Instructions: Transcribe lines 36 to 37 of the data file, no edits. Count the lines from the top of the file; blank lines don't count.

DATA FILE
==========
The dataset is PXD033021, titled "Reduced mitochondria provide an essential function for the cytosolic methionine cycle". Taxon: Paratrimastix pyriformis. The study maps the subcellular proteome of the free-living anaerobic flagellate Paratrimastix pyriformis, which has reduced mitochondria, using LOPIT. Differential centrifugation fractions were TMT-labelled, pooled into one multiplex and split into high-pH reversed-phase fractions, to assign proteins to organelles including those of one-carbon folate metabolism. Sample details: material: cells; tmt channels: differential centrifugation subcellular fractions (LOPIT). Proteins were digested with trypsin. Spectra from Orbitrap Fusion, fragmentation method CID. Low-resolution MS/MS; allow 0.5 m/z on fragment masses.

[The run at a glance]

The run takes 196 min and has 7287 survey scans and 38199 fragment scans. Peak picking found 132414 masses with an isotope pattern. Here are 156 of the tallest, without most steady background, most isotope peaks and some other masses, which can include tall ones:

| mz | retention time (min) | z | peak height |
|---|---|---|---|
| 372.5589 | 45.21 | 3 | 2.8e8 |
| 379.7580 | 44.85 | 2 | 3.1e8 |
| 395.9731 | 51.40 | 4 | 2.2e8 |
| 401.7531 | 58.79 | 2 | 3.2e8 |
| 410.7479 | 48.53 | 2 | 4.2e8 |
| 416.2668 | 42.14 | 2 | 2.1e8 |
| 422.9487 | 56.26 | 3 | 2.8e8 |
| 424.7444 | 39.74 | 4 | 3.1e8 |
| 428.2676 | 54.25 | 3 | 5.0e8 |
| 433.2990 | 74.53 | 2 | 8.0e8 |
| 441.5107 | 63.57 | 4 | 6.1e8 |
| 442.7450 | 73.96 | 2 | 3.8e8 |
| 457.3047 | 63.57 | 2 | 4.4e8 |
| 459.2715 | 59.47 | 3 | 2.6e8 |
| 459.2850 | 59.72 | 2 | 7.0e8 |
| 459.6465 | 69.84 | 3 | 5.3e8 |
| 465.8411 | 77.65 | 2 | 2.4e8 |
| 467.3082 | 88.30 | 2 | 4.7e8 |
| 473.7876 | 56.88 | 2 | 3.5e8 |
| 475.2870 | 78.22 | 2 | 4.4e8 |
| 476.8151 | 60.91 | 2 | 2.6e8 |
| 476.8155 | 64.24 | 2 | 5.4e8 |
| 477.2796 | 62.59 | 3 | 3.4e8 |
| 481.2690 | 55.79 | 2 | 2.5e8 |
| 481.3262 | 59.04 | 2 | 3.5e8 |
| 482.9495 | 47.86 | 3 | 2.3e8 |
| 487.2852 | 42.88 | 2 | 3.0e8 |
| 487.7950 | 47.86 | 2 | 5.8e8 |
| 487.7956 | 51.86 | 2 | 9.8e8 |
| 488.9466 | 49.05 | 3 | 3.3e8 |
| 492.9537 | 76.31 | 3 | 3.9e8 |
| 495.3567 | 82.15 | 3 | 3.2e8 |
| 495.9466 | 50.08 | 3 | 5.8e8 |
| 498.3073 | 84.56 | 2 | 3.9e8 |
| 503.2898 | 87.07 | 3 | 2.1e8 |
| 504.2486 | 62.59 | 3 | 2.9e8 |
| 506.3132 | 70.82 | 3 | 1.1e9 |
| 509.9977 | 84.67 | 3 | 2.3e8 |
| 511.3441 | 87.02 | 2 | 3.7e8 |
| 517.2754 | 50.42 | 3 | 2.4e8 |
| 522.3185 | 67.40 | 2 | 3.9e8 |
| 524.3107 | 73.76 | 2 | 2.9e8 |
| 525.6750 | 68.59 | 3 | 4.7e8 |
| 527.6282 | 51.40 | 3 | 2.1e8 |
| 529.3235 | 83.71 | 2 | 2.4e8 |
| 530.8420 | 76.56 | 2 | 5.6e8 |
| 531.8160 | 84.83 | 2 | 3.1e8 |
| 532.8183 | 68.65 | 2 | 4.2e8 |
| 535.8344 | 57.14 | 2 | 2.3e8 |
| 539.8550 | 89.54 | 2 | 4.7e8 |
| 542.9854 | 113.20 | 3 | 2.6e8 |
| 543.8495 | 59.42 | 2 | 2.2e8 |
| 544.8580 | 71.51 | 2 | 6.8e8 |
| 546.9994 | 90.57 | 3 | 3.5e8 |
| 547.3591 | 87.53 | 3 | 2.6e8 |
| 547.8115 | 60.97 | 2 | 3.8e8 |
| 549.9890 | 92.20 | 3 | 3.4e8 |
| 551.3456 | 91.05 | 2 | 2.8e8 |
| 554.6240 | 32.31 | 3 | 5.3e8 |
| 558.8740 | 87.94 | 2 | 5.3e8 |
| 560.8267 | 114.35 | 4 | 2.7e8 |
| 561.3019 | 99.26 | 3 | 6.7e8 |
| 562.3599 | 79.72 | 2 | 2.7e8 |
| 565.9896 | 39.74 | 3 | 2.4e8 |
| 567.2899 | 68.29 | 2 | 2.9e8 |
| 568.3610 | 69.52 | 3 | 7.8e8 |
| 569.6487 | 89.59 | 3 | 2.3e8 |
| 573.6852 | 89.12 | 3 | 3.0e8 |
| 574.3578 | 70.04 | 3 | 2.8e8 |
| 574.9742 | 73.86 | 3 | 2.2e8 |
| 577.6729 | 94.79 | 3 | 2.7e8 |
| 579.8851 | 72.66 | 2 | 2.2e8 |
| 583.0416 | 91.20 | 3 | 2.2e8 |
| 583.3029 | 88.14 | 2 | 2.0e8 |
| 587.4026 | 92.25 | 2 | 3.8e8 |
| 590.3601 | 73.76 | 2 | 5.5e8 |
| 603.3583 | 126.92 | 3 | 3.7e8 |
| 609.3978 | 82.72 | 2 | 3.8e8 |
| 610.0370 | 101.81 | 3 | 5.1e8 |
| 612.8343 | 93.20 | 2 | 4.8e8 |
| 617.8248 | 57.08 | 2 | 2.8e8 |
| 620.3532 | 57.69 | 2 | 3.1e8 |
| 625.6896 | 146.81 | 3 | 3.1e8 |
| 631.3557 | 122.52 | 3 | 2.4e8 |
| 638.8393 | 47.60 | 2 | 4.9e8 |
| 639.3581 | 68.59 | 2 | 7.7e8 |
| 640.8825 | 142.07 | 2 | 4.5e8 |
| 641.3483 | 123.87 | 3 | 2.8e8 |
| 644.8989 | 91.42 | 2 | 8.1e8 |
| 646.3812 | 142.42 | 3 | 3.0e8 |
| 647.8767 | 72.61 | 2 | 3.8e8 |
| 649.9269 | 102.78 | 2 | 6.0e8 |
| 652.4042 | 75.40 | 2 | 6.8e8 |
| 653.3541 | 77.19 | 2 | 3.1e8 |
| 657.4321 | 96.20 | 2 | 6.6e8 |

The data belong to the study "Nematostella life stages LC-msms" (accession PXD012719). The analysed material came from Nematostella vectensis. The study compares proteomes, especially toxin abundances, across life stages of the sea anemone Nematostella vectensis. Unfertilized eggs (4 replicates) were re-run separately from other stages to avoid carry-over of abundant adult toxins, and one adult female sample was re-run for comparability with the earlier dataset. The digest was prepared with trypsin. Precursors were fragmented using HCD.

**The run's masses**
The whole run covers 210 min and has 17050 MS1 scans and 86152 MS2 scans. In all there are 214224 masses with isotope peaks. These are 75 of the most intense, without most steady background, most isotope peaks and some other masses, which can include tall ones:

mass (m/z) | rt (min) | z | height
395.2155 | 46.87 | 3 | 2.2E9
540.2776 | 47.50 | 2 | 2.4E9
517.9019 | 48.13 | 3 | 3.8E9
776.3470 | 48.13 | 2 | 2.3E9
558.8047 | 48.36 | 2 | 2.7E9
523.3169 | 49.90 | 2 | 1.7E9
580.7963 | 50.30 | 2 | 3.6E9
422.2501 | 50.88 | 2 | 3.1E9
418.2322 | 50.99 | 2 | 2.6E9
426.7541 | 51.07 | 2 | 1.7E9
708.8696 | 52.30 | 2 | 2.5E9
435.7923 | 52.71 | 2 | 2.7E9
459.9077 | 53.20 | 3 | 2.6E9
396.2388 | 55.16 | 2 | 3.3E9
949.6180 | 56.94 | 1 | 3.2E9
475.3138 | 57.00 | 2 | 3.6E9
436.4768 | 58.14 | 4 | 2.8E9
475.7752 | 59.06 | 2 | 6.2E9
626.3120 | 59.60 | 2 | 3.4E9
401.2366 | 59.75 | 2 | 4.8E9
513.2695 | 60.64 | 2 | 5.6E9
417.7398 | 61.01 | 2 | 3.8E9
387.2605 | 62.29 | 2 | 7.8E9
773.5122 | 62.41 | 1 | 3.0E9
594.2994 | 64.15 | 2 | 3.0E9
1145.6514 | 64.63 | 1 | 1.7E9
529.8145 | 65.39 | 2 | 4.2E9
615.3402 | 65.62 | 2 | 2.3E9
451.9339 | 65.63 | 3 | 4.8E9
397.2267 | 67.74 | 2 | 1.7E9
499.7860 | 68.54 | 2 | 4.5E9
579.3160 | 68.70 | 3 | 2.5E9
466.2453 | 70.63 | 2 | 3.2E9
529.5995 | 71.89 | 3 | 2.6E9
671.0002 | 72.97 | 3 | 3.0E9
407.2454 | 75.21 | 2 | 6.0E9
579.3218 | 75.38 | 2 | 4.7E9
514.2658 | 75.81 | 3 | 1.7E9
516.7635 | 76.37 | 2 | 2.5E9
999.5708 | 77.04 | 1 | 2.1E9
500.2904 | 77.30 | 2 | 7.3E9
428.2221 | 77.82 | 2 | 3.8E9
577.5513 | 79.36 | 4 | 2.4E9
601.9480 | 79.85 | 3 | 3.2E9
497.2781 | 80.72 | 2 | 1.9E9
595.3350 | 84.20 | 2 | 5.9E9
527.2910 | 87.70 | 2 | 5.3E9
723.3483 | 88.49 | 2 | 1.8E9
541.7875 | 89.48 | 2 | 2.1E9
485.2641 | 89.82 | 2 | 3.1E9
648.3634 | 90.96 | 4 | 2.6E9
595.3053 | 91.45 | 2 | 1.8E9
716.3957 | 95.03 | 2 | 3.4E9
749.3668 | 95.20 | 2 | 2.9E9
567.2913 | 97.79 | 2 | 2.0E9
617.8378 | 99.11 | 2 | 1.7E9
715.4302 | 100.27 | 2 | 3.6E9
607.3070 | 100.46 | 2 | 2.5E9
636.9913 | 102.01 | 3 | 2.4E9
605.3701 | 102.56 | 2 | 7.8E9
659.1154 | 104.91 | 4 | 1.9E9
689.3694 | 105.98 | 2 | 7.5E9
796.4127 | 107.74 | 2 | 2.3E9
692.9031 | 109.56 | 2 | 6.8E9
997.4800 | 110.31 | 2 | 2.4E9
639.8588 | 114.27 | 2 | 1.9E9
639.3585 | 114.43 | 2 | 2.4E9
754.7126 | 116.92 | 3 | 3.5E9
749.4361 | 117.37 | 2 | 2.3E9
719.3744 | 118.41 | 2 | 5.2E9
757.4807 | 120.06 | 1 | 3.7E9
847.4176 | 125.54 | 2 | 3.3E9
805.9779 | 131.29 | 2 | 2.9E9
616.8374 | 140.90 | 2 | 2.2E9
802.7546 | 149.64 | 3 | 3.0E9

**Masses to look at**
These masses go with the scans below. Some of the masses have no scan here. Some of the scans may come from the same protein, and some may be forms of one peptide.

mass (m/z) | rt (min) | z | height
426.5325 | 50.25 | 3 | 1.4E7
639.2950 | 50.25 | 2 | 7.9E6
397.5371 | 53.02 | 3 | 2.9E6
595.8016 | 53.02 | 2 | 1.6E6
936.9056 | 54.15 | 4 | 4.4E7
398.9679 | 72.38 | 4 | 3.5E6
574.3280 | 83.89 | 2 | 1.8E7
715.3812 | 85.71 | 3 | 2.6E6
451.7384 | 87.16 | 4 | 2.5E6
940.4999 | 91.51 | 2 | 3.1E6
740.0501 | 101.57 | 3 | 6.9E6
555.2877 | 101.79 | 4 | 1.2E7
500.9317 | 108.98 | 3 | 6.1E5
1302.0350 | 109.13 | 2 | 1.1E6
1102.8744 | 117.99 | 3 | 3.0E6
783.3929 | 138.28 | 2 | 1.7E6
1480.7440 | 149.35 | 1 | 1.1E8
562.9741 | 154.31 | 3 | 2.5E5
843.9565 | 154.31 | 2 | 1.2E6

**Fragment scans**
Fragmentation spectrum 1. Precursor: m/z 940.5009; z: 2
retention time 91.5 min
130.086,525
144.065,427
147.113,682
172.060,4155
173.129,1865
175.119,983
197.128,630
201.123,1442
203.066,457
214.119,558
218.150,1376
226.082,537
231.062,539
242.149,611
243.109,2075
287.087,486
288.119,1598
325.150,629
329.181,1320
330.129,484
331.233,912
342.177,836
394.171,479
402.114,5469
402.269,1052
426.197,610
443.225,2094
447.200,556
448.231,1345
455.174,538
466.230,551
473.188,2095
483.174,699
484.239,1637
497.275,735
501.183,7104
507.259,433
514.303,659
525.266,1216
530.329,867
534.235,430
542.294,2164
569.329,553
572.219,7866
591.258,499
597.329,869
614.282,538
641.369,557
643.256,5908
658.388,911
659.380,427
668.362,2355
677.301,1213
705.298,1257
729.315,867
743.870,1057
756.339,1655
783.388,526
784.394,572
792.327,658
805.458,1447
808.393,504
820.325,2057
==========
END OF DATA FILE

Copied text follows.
| 492.9537 | 76.31 | 3 | 3.9e8 |
| 495.3567 | 82.15 | 3 | 3.2e8 |